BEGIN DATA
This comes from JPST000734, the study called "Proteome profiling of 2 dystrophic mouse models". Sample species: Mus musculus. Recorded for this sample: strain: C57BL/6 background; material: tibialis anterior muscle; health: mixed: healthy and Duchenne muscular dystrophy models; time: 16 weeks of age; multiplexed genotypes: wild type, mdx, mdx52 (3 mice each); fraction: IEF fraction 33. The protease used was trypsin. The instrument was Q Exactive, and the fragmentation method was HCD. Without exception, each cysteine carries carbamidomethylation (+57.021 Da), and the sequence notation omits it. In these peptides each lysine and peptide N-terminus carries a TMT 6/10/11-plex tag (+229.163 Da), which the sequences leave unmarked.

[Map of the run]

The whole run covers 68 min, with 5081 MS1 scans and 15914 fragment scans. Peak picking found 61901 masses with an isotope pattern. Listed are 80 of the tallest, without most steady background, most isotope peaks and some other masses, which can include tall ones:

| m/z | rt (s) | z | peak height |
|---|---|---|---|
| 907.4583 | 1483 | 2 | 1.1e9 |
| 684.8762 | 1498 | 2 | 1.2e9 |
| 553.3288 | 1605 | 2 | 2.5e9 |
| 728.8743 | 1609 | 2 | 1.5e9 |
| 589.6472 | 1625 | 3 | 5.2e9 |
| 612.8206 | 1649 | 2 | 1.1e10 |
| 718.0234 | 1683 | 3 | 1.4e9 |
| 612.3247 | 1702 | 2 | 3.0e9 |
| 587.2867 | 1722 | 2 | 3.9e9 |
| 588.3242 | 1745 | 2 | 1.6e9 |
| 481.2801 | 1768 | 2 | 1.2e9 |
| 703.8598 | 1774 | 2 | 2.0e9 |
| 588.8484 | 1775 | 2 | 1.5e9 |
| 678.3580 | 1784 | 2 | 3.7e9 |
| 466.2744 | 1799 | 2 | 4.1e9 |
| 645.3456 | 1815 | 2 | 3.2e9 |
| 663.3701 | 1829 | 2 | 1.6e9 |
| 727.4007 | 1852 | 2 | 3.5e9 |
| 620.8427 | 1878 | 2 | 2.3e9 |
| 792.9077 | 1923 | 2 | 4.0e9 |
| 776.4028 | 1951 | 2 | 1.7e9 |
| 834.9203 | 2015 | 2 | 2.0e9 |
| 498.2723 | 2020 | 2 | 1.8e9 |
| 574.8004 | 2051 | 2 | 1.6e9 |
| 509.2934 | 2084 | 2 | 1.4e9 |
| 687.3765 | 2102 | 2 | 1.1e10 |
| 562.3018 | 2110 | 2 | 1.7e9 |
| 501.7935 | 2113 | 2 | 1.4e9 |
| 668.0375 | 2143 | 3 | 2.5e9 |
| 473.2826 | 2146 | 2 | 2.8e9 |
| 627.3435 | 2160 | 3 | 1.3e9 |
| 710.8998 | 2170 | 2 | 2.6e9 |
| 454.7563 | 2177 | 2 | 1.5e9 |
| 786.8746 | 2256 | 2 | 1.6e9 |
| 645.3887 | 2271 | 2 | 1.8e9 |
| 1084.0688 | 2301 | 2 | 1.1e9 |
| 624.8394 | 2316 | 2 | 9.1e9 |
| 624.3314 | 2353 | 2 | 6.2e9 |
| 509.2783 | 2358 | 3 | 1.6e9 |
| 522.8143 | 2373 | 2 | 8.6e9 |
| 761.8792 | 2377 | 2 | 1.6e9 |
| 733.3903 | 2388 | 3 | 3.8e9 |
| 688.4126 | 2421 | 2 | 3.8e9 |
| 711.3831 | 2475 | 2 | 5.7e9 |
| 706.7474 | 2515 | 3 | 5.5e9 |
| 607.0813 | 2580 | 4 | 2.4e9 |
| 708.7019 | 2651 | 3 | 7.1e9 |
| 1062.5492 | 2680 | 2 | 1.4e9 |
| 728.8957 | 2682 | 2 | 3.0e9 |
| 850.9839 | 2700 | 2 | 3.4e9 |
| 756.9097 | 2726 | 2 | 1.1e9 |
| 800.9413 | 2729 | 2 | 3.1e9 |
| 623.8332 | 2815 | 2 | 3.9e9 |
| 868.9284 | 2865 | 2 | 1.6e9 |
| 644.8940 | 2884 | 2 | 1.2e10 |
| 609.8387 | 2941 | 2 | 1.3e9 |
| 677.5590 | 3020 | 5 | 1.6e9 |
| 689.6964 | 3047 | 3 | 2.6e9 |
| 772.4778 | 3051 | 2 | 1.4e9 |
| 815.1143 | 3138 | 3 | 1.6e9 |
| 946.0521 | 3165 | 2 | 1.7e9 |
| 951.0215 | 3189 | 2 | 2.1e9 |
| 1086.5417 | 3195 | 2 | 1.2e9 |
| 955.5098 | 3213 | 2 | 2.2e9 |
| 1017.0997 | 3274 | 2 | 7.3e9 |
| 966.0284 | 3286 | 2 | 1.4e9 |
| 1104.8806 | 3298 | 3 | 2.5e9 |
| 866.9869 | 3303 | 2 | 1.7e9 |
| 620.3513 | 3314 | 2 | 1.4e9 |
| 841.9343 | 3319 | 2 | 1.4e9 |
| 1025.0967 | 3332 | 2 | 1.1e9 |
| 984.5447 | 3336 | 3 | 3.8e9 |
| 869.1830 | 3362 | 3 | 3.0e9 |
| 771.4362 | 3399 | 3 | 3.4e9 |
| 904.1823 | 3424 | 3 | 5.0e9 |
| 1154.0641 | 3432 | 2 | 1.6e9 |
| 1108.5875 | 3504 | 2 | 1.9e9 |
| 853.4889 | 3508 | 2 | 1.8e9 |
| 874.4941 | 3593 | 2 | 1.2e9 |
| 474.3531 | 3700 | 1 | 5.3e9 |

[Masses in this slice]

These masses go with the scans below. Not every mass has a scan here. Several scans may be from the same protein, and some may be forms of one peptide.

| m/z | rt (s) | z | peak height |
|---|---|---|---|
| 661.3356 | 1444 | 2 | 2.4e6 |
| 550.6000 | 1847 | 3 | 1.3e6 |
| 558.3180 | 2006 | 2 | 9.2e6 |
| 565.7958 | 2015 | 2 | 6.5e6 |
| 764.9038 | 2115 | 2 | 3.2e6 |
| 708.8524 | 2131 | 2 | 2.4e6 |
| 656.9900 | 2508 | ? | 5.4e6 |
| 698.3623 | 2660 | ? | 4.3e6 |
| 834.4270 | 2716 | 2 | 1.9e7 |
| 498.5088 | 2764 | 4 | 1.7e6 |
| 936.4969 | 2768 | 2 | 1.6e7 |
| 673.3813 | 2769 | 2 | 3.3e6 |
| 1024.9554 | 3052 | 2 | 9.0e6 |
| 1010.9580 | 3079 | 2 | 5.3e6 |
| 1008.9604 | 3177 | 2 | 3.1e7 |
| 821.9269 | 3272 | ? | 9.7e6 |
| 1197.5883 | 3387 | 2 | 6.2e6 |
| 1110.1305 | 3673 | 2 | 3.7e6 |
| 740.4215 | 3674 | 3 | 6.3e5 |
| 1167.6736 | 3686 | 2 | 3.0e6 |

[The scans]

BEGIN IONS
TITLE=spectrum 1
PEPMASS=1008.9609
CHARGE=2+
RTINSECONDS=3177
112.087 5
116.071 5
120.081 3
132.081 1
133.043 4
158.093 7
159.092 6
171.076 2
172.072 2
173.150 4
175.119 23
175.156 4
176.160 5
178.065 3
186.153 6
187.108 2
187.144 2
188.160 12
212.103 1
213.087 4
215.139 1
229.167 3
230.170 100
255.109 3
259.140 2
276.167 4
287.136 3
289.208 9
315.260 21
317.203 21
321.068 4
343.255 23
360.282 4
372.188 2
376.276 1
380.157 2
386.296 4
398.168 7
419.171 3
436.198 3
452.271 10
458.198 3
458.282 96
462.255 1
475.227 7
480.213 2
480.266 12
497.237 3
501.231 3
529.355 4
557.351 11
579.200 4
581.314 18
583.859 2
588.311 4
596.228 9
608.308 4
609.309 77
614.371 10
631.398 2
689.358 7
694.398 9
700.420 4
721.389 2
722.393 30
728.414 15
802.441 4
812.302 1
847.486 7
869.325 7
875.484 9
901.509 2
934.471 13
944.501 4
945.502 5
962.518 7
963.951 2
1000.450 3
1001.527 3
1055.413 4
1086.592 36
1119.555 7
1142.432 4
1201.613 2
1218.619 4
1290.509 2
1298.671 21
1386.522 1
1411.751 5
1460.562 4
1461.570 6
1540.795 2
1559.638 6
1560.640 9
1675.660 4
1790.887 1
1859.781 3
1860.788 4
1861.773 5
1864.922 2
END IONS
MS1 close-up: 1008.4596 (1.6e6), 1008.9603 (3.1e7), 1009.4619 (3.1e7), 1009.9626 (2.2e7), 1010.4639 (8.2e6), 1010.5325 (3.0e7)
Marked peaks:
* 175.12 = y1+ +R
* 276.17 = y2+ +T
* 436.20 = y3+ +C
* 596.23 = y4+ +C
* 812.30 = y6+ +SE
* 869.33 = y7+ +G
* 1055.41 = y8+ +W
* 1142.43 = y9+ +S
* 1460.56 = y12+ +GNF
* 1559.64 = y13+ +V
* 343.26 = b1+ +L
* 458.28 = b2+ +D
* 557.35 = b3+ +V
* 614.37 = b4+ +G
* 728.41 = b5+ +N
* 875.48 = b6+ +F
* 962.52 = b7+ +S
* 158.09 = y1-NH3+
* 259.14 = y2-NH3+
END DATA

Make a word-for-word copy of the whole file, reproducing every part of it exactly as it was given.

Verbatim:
This comes from JPST000734, the study called "Proteome profiling of 2 dystrophic mouse models". Sample species: Mus musculus. Recorded for this sample: strain: C57BL/6 background; material: tibialis anterior muscle; health: mixed: healthy and Duchenne muscular dystrophy models; time: 16 weeks of age; multiplexed genotypes: wild type, mdx, mdx52 (3 mice each); fraction: IEF fraction 33. The protease used was trypsin. The instrument was Q Exactive, and the fragmentation method was HCD. Without exception, each cysteine carries carbamidomethylation (+57.021 Da), and the sequence notation omits it. In these peptides each lysine and peptide N-terminus carries a TMT 6/10/11-plex tag (+229.163 Da), which the sequences leave unmarked.

[Map of the run]

The whole run covers 68 min, with 5081 MS1 scans and 15914 fragment scans. Peak picking found 61901 masses with an isotope pattern. Listed are 80 of the tallest, without most steady background, most isotope peaks and some other masses, which can include tall ones:

| m/z | rt (s) | z | peak height |
|---|---|---|---|
| 907.4583 | 1483 | 2 | 1.1e9 |
| 684.8762 | 1498 | 2 | 1.2e9 |
| 553.3288 | 1605 | 2 | 2.5e9 |
| 728.8743 | 1609 | 2 | 1.5e9 |
| 589.6472 | 1625 | 3 | 5.2e9 |
| 612.8206 | 1649 | 2 | 1.1e10 |
| 718.0234 | 1683 | 3 | 1.4e9 |
| 612.3247 | 1702 | 2 | 3.0e9 |
| 587.2867 | 1722 | 2 | 3.9e9 |
| 588.3242 | 1745 | 2 | 1.6e9 |
| 481.2801 | 1768 | 2 | 1.2e9 |
| 703.8598 | 1774 | 2 | 2.0e9 |
| 588.8484 | 1775 | 2 | 1.5e9 |
| 678.3580 | 1784 | 2 | 3.7e9 |
| 466.2744 | 1799 | 2 | 4.1e9 |
| 645.3456 | 1815 | 2 | 3.2e9 |
| 663.3701 | 1829 | 2 | 1.6e9 |
| 727.4007 | 1852 | 2 | 3.5e9 |
| 620.8427 | 1878 | 2 | 2.3e9 |
| 792.9077 | 1923 | 2 | 4.0e9 |
| 776.4028 | 1951 | 2 | 1.7e9 |
| 834.9203 | 2015 | 2 | 2.0e9 |
| 498.2723 | 2020 | 2 | 1.8e9 |
| 574.8004 | 2051 | 2 | 1.6e9 |
| 509.2934 | 2084 | 2 | 1.4e9 |
| 687.3765 | 2102 | 2 | 1.1e10 |
| 562.3018 | 2110 | 2 | 1.7e9 |
| 501.7935 | 2113 | 2 | 1.4e9 |
| 668.0375 | 2143 | 3 | 2.5e9 |
| 473.2826 | 2146 | 2 | 2.8e9 |
| 627.3435 | 2160 | 3 | 1.3e9 |
| 710.8998 | 2170 | 2 | 2.6e9 |
| 454.7563 | 2177 | 2 | 1.5e9 |
| 786.8746 | 2256 | 2 | 1.6e9 |
| 645.3887 | 2271 | 2 | 1.8e9 |
| 1084.0688 | 2301 | 2 | 1.1e9 |
| 624.8394 | 2316 | 2 | 9.1e9 |
| 624.3314 | 2353 | 2 | 6.2e9 |
| 509.2783 | 2358 | 3 | 1.6e9 |
| 522.8143 | 2373 | 2 | 8.6e9 |
| 761.8792 | 2377 | 2 | 1.6e9 |
| 733.3903 | 2388 | 3 | 3.8e9 |
| 688.4126 | 2421 | 2 | 3.8e9 |
| 711.3831 | 2475 | 2 | 5.7e9 |
| 706.7474 | 2515 | 3 | 5.5e9 |
| 607.0813 | 2580 | 4 | 2.4e9 |
| 708.7019 | 2651 | 3 | 7.1e9 |
| 1062.5492 | 2680 | 2 | 1.4e9 |
| 728.8957 | 2682 | 2 | 3.0e9 |
| 850.9839 | 2700 | 2 | 3.4e9 |
| 756.9097 | 2726 | 2 | 1.1e9 |
| 800.9413 | 2729 | 2 | 3.1e9 |
| 623.8332 | 2815 | 2 | 3.9e9 |
| 868.9284 | 2865 | 2 | 1.6e9 |
| 644.8940 | 2884 | 2 | 1.2e10 |
| 609.8387 | 2941 | 2 | 1.3e9 |
| 677.5590 | 3020 | 5 | 1.6e9 |
| 689.6964 | 3047 | 3 | 2.6e9 |
| 772.4778 | 3051 | 2 | 1.4e9 |
| 815.1143 | 3138 | 3 | 1.6e9 |
| 946.0521 | 3165 | 2 | 1.7e9 |
| 951.0215 | 3189 | 2 | 2.1e9 |
| 1086.5417 | 3195 | 2 | 1.2e9 |
| 955.5098 | 3213 | 2 | 2.2e9 |
| 1017.0997 | 3274 | 2 | 7.3e9 |
| 966.0284 | 3286 | 2 | 1.4e9 |
| 1104.8806 | 3298 | 3 | 2.5e9 |
| 866.9869 | 3303 | 2 | 1.7e9 |
| 620.3513 | 3314 | 2 | 1.4e9 |
| 841.9343 | 3319 | 2 | 1.4e9 |
| 1025.0967 | 3332 | 2 | 1.1e9 |
| 984.5447 | 3336 | 3 | 3.8e9 |
| 869.1830 | 3362 | 3 | 3.0e9 |
| 771.4362 | 3399 | 3 | 3.4e9 |
| 904.1823 | 3424 | 3 | 5.0e9 |
| 1154.0641 | 3432 | 2 | 1.6e9 |
| 1108.5875 | 3504 | 2 | 1.9e9 |
| 853.4889 | 3508 | 2 | 1.8e9 |
| 874.4941 | 3593 | 2 | 1.2e9 |
| 474.3531 | 3700 | 1 | 5.3e9 |

[Masses in this slice]

These masses go with the scans below. Not every mass has a scan here. Several scans may be from the same protein, and some may be forms of one peptide.

| m/z | rt (s) | z | peak height |
|---|---|---|---|
| 661.3356 | 1444 | 2 | 2.4e6 |
| 550.6000 | 1847 | 3 | 1.3e6 |
| 558.3180 | 2006 | 2 | 9.2e6 |
| 565.7958 | 2015 | 2 | 6.5e6 |
| 764.9038 | 2115 | 2 | 3.2e6 |
| 708.8524 | 2131 | 2 | 2.4e6 |
| 656.9900 | 2508 | ? | 5.4e6 |
| 698.3623 | 2660 | ? | 4.3e6 |
| 834.4270 | 2716 | 2 | 1.9e7 |
| 498.5088 | 2764 | 4 | 1.7e6 |
| 936.4969 | 2768 | 2 | 1.6e7 |
| 673.3813 | 2769 | 2 | 3.3e6 |
| 1024.9554 | 3052 | 2 | 9.0e6 |
| 1010.9580 | 3079 | 2 | 5.3e6 |
| 1008.9604 | 3177 | 2 | 3.1e7 |
| 821.9269 | 3272 | ? | 9.7e6 |
| 1197.5883 | 3387 | 2 | 6.2e6 |
| 1110.1305 | 3673 | 2 | 3.7e6 |
| 740.4215 | 3674 | 3 | 6.3e5 |
| 1167.6736 | 3686 | 2 | 3.0e6 |

[The scans]

BEGIN IONS
TITLE=spectrum 1
PEPMASS=1008.9609
CHARGE=2+
RTINSECONDS=3177
112.087 5
116.071 5
120.081 3
132.081 1
133.043 4
158.093 7
159.092 6
171.076 2
172.072 2
173.150 4
175.119 23
175.156 4
176.160 5
178.065 3
186.153 6
187.108 2
187.144 2
188.160 12
212.103 1
213.087 4
215.139 1
229.167 3
230.170 100
255.109 3
259.140 2
276.167 4
287.136 3
289.208 9
315.260 21
317.203 21
321.068 4
343.255 23
360.282 4
372.188 2
376.276 1
380.157 2
386.296 4
398.168 7
419.171 3
436.198 3
452.271 10
458.198 3
458.282 96
462.255 1
475.227 7
480.213 2
480.266 12
497.237 3
501.231 3
529.355 4
557.351 11
579.200 4
581.314 18
583.859 2
588.311 4
596.228 9
608.308 4
609.309 77
614.371 10
631.398 2
689.358 7
694.398 9
700.420 4
721.389 2
722.393 30
728.414 15
802.441 4
812.302 1
847.486 7
869.325 7
875.484 9
901.509 2
934.471 13
944.501 4
945.502 5
962.518 7
963.951 2
1000.450 3
1001.527 3
1055.413 4
1086.592 36
1119.555 7
1142.432 4
1201.613 2
1218.619 4
1290.509 2
1298.671 21
1386.522 1
1411.751 5
1460.562 4
1461.570 6
1540.795 2
1559.638 6
1560.640 9
1675.660 4
1790.887 1
1859.781 3
1860.788 4
1861.773 5
1864.922 2
END IONS
MS1 close-up: 1008.4596 (1.6e6), 1008.9603 (3.1e7), 1009.4619 (3.1e7), 1009.9626 (2.2e7), 1010.4639 (8.2e6), 1010.5325 (3.0e7)
Marked peaks:
* 175.12 = y1+ +R
* 276.17 = y2+ +T
* 436.20 = y3+ +C
* 596.23 = y4+ +C
* 812.30 = y6+ +SE
* 869.33 = y7+ +G
* 1055.41 = y8+ +W
* 1142.43 = y9+ +S
* 1460.56 = y12+ +GNF
* 1559.64 = y13+ +V
* 343.26 = b1+ +L
* 458.28 = b2+ +D
* 557.35 = b3+ +V
* 614.37 = b4+ +G
* 728.41 = b5+ +N
* 875.48 = b6+ +F
* 962.52 = b7+ +S
* 158.09 = y1-NH3+
* 259.14 = y2-NH3+